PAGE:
Yes it is possible..........but?????.......what I have found with my experiments.......( Hey... I sound like a mad scientist !!!!! )..is that when you curve the wire and cable it creates a problem in that the wire is pushing against one side on the inside wall of the cable. It still works but it increases the amount of travel required in the lever. If you have some cables straight, some cables curved slightly, some cables curved a bit more again..........it means that each one has a different length of travel. So bring your mind back to the lever frame and what you will see is maybe one lever travels 7mm to throw the point, the next lever may travel 5mm, the next one 8mm and so on.

In the end it looks like a dogs breakfast........the straight runs of cable eliminate that problem and the wire travels the same amount over any distance. I must emphasize that this is all down to the materials I am using. If you were to use something like push bike brake cables I think it would not be a problem. The trouble is with bike brake cables that they are expensive and you don`t get the length that you require. I have successfully tested my wire through the cable over a length of eight feet. I admit the bellcranks require a lot more planning with cable runs, but the results are really good and also the cranks allow you to add on switches or operate signals or even two points with one lever.

I hope this answers your question.......Cheers ........Gormo

Share this post


Link to post
Share on other sites

:-) Great little video Gormo! For my little layouts i doubt I'll ever need bell cranks etc.. but i might just have to incorporate them just the same.. there's something very satisfying about things moving mechanically..

 

That link btw was screwy.. it's here.. http://www.westportterminal.de/manualturnout.html

Share this post


Link to post
Share on other sites

:-) Great little video Gormo! For my little layouts i doubt I'll ever need bell cranks etc.. but i might just have to incorporate them just the same.. there's something very satisfying about things moving mechanically..

 

That link btw was screwy.. it's here.. http://www.westportterminal.de/manualturnout.html

 

Hi Mog,

I checked the link and that`s a great simple system.........I might have to pinch some ideas from there........Cheers....Gormo

Share this post


Link to post
Share on other sites

Thanks for the explanation Gormo. I suppose I had in mind using wire (rod) that won't bend (like maybe those metal coathangers) but thinking about it, few of my points will be exactly parallel with the baseboard front, so 'cranking' will be essential. Did you mention the gauge of the wire you've used?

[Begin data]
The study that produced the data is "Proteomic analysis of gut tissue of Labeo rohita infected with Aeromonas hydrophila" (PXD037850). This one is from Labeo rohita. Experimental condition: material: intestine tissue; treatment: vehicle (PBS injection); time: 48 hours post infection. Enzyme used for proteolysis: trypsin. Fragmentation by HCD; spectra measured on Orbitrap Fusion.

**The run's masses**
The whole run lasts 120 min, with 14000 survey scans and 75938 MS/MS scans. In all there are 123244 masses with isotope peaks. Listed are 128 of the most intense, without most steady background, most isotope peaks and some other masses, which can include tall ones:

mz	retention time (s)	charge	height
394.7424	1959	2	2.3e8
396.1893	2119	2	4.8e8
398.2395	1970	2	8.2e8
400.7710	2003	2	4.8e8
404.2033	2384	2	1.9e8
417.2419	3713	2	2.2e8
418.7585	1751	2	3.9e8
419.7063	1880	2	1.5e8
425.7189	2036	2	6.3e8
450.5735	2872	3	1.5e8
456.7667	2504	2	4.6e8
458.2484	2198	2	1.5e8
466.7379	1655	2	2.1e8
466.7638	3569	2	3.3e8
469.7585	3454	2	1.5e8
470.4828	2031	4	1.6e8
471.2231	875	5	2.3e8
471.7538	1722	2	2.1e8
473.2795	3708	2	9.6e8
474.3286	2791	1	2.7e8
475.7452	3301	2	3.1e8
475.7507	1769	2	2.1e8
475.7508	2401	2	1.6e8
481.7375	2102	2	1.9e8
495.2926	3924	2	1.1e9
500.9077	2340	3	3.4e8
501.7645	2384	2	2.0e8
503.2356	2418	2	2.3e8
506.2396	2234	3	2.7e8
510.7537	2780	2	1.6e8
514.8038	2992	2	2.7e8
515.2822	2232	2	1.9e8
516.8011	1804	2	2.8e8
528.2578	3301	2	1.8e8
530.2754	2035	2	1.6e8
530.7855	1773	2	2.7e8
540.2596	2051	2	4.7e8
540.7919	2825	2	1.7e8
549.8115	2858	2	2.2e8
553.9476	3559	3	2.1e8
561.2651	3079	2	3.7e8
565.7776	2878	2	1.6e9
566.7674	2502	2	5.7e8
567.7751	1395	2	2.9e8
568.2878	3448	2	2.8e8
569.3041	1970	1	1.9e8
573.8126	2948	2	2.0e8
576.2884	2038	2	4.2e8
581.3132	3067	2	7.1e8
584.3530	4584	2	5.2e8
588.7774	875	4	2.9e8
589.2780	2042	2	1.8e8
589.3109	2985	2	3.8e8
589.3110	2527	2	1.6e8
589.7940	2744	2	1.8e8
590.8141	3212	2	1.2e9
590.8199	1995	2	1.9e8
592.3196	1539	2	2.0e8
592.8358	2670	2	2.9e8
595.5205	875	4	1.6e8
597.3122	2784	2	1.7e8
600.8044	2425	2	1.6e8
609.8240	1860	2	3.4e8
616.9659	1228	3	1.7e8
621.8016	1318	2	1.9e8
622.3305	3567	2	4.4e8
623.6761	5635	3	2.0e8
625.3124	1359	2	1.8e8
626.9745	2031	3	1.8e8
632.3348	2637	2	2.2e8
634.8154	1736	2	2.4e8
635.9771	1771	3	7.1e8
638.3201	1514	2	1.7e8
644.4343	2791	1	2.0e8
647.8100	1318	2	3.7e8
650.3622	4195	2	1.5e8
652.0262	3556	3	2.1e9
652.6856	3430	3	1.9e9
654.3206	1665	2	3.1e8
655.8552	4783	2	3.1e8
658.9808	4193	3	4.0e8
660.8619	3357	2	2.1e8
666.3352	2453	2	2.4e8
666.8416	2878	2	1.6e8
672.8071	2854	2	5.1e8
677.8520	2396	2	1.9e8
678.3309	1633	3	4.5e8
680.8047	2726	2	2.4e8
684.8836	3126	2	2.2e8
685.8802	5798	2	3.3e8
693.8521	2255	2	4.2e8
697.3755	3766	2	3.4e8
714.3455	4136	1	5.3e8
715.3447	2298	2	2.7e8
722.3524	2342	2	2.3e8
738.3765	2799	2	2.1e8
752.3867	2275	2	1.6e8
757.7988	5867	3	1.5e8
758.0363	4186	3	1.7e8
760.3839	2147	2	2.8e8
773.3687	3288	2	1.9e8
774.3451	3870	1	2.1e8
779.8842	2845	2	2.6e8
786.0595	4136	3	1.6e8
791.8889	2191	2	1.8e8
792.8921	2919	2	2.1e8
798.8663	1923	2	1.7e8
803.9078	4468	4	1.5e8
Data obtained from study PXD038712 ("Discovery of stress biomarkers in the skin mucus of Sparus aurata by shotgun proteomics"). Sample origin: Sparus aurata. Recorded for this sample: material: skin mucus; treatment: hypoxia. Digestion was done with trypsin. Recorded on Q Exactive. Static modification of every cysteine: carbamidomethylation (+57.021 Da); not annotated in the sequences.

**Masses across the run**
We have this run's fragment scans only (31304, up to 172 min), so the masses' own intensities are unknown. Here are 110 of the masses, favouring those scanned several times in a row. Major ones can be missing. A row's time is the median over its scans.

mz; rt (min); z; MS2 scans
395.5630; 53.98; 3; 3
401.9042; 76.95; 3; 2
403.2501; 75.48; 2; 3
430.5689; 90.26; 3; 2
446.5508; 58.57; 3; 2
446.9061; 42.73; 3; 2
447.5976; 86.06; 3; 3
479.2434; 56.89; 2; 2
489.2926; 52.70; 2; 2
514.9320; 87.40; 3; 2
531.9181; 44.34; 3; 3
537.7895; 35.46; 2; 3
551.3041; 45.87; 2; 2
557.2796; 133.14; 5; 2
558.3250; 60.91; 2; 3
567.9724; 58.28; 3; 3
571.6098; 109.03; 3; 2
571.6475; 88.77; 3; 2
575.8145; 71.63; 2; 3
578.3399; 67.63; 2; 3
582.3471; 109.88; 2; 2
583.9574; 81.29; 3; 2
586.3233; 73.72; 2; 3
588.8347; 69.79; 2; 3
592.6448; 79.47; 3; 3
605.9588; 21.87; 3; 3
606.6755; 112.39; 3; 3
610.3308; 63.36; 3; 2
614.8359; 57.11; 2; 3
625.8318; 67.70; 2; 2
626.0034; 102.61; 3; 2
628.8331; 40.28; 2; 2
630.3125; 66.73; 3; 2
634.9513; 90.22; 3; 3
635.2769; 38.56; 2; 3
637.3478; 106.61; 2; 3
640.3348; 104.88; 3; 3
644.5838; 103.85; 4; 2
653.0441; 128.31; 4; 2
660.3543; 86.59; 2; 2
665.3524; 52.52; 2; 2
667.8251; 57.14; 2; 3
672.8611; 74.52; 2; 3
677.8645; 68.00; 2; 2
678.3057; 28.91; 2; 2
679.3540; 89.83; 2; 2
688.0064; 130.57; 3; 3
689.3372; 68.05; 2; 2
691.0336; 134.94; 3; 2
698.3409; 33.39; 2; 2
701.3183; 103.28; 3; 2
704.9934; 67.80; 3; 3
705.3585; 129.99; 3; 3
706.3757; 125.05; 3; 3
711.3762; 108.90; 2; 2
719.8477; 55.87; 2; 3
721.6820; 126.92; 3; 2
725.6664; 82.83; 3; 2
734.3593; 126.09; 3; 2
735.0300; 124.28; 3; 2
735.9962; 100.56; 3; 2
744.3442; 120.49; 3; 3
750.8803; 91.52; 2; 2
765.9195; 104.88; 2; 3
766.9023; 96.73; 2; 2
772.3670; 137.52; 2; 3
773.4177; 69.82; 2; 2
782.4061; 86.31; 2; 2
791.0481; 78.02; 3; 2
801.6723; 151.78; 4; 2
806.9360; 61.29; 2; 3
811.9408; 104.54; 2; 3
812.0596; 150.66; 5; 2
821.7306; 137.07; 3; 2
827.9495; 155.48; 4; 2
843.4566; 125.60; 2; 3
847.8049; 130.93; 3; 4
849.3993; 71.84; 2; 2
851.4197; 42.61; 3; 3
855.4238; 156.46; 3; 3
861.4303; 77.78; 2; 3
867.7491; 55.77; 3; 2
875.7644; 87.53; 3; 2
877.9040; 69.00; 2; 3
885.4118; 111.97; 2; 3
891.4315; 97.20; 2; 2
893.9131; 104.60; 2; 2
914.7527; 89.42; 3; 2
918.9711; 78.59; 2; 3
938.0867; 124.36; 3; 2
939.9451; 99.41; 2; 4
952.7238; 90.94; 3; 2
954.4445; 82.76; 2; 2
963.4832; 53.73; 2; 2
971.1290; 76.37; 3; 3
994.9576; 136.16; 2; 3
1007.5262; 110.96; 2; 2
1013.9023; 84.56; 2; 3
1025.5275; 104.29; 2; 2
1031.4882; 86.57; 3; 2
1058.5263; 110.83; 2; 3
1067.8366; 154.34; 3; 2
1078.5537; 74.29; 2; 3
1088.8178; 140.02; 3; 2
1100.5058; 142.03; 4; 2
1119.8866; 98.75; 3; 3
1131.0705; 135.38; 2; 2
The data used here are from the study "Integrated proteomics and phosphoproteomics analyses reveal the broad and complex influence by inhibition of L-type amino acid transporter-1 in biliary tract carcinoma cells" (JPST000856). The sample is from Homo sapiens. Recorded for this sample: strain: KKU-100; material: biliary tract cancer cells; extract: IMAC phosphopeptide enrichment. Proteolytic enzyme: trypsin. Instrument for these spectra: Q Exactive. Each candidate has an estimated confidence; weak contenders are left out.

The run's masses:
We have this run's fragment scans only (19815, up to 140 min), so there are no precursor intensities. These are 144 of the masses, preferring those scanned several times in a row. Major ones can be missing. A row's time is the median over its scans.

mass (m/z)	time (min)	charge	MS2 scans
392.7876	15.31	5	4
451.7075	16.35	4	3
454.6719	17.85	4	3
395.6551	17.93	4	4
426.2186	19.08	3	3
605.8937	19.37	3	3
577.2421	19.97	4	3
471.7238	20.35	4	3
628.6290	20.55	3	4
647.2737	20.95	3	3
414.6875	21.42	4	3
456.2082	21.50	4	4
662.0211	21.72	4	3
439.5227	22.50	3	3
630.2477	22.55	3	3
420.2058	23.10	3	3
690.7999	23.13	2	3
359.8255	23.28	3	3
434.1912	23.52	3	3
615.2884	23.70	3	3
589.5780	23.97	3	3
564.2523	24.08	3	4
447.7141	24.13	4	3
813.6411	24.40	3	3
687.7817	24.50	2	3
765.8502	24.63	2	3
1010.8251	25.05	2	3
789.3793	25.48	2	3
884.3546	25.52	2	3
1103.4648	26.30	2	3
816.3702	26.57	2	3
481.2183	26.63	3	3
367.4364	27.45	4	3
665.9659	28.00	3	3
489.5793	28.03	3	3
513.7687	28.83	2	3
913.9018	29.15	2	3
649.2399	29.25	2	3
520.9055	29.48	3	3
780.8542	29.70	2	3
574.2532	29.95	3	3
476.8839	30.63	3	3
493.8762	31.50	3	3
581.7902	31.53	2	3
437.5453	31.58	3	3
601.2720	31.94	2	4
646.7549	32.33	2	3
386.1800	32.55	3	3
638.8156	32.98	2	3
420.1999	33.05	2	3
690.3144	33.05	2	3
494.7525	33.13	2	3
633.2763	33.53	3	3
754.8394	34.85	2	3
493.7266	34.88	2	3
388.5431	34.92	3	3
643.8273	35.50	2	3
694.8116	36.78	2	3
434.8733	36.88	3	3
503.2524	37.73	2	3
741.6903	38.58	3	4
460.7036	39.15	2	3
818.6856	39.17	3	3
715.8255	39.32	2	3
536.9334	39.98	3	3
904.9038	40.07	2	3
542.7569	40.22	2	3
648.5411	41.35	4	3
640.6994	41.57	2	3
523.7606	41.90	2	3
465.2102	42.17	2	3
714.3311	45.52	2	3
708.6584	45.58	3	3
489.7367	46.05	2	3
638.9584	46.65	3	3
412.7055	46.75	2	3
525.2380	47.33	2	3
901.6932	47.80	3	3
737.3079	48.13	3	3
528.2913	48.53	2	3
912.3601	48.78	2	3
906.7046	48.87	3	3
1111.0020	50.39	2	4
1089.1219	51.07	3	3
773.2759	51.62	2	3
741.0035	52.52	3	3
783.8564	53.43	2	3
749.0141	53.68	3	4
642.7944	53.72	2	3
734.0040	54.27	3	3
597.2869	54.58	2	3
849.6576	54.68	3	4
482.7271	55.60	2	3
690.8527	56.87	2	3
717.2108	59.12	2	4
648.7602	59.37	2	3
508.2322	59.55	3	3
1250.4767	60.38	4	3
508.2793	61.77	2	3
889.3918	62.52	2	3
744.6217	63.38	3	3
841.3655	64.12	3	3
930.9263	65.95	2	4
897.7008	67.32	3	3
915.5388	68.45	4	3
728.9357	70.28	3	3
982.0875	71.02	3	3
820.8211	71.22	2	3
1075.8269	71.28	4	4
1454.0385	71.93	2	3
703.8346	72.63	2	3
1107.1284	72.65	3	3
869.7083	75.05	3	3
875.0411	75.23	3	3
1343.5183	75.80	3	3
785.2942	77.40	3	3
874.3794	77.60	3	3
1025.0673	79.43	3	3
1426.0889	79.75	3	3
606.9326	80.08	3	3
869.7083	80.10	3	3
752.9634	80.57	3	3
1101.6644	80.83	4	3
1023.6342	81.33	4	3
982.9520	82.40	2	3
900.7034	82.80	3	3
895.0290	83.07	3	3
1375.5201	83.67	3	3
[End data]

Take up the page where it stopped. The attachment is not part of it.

Just so's I'm sure, can the cranks be arranged to create 'any' angle to suit the alignment of the point... which in many cases won't be exactly parallel to the baseboard front.

 

Sorry to be a nuisance!!!!

Edited by BRealistic

Share this post


Link to post
Share on other sites

Thanks for the explanation Gormo. I suppose I had in mind using wire (rod) that won't bend (like maybe those metal coathangers) but thinking about it, few of my points will be exactly parallel with the baseboard front, so 'cranking' will be essential. Did you mention the gauge of the wire you've used?

 

Just so's I'm sure, can the cranks be arranged to create 'any' angle to suit the alignment of the point... which in many cases won't be exactly parallel to the baseboard front.

 

Sorry to be a nuisance!!!!

 

Hi Alan

Don`t worry....you`re not a nuisance...........the wire used in the cables is 1.25mm garden wire........I think it is used to tie chicken or birdwire to a frame.......and the wire on the sliding rod under the tie bar is0.90mm and this wire has just the right amount of spring in it to work the point, and give a little at the same time.

The working range of the bell cranks is not limited to 90 degrees........it would be somewhere between 45 and 130 degrees approx. I have not measured that properly, I have only fiddled about with them in that regard........so I would suggest you experiment with that. Another thing to bear in mind is that the bellcrank shape is not limited to a triangle......I suggest you google bellcranks and see what comes up......I think I did that myself recently....???????.......is dementure setting in???????.......oh well !!!

I`ll put a PDF file on here for you with some dimensions.......it may be of some assistance to you........Cheers Gormo

 

Point Lever1.pdf

  • Like 3

Share this post


Link to post
Share on other sites

Thanks for all the info Gormo. So helpful! Got some searching to do now to locate all the bits and pieces... starting with the garden centre just down the road!

 

John. Thanks for that link... which is useful too for getting an idea about costs... compared to 'straightforward' point motors.

Share this post


Link to post
Share on other sites

Create an account or sign in to comment

You need to be a member in order to leave a comment

Create an account

Sign up for a new account in our community. It's easy!

Register a new account

Sign in

Already have an account? Sign in here.

Sign In Now

×
×
  • Create New...

Important Information

We have placed cookies on your device to help make this website better. You can adjust your cookie settings, otherwise we'll assume you're okay to continue.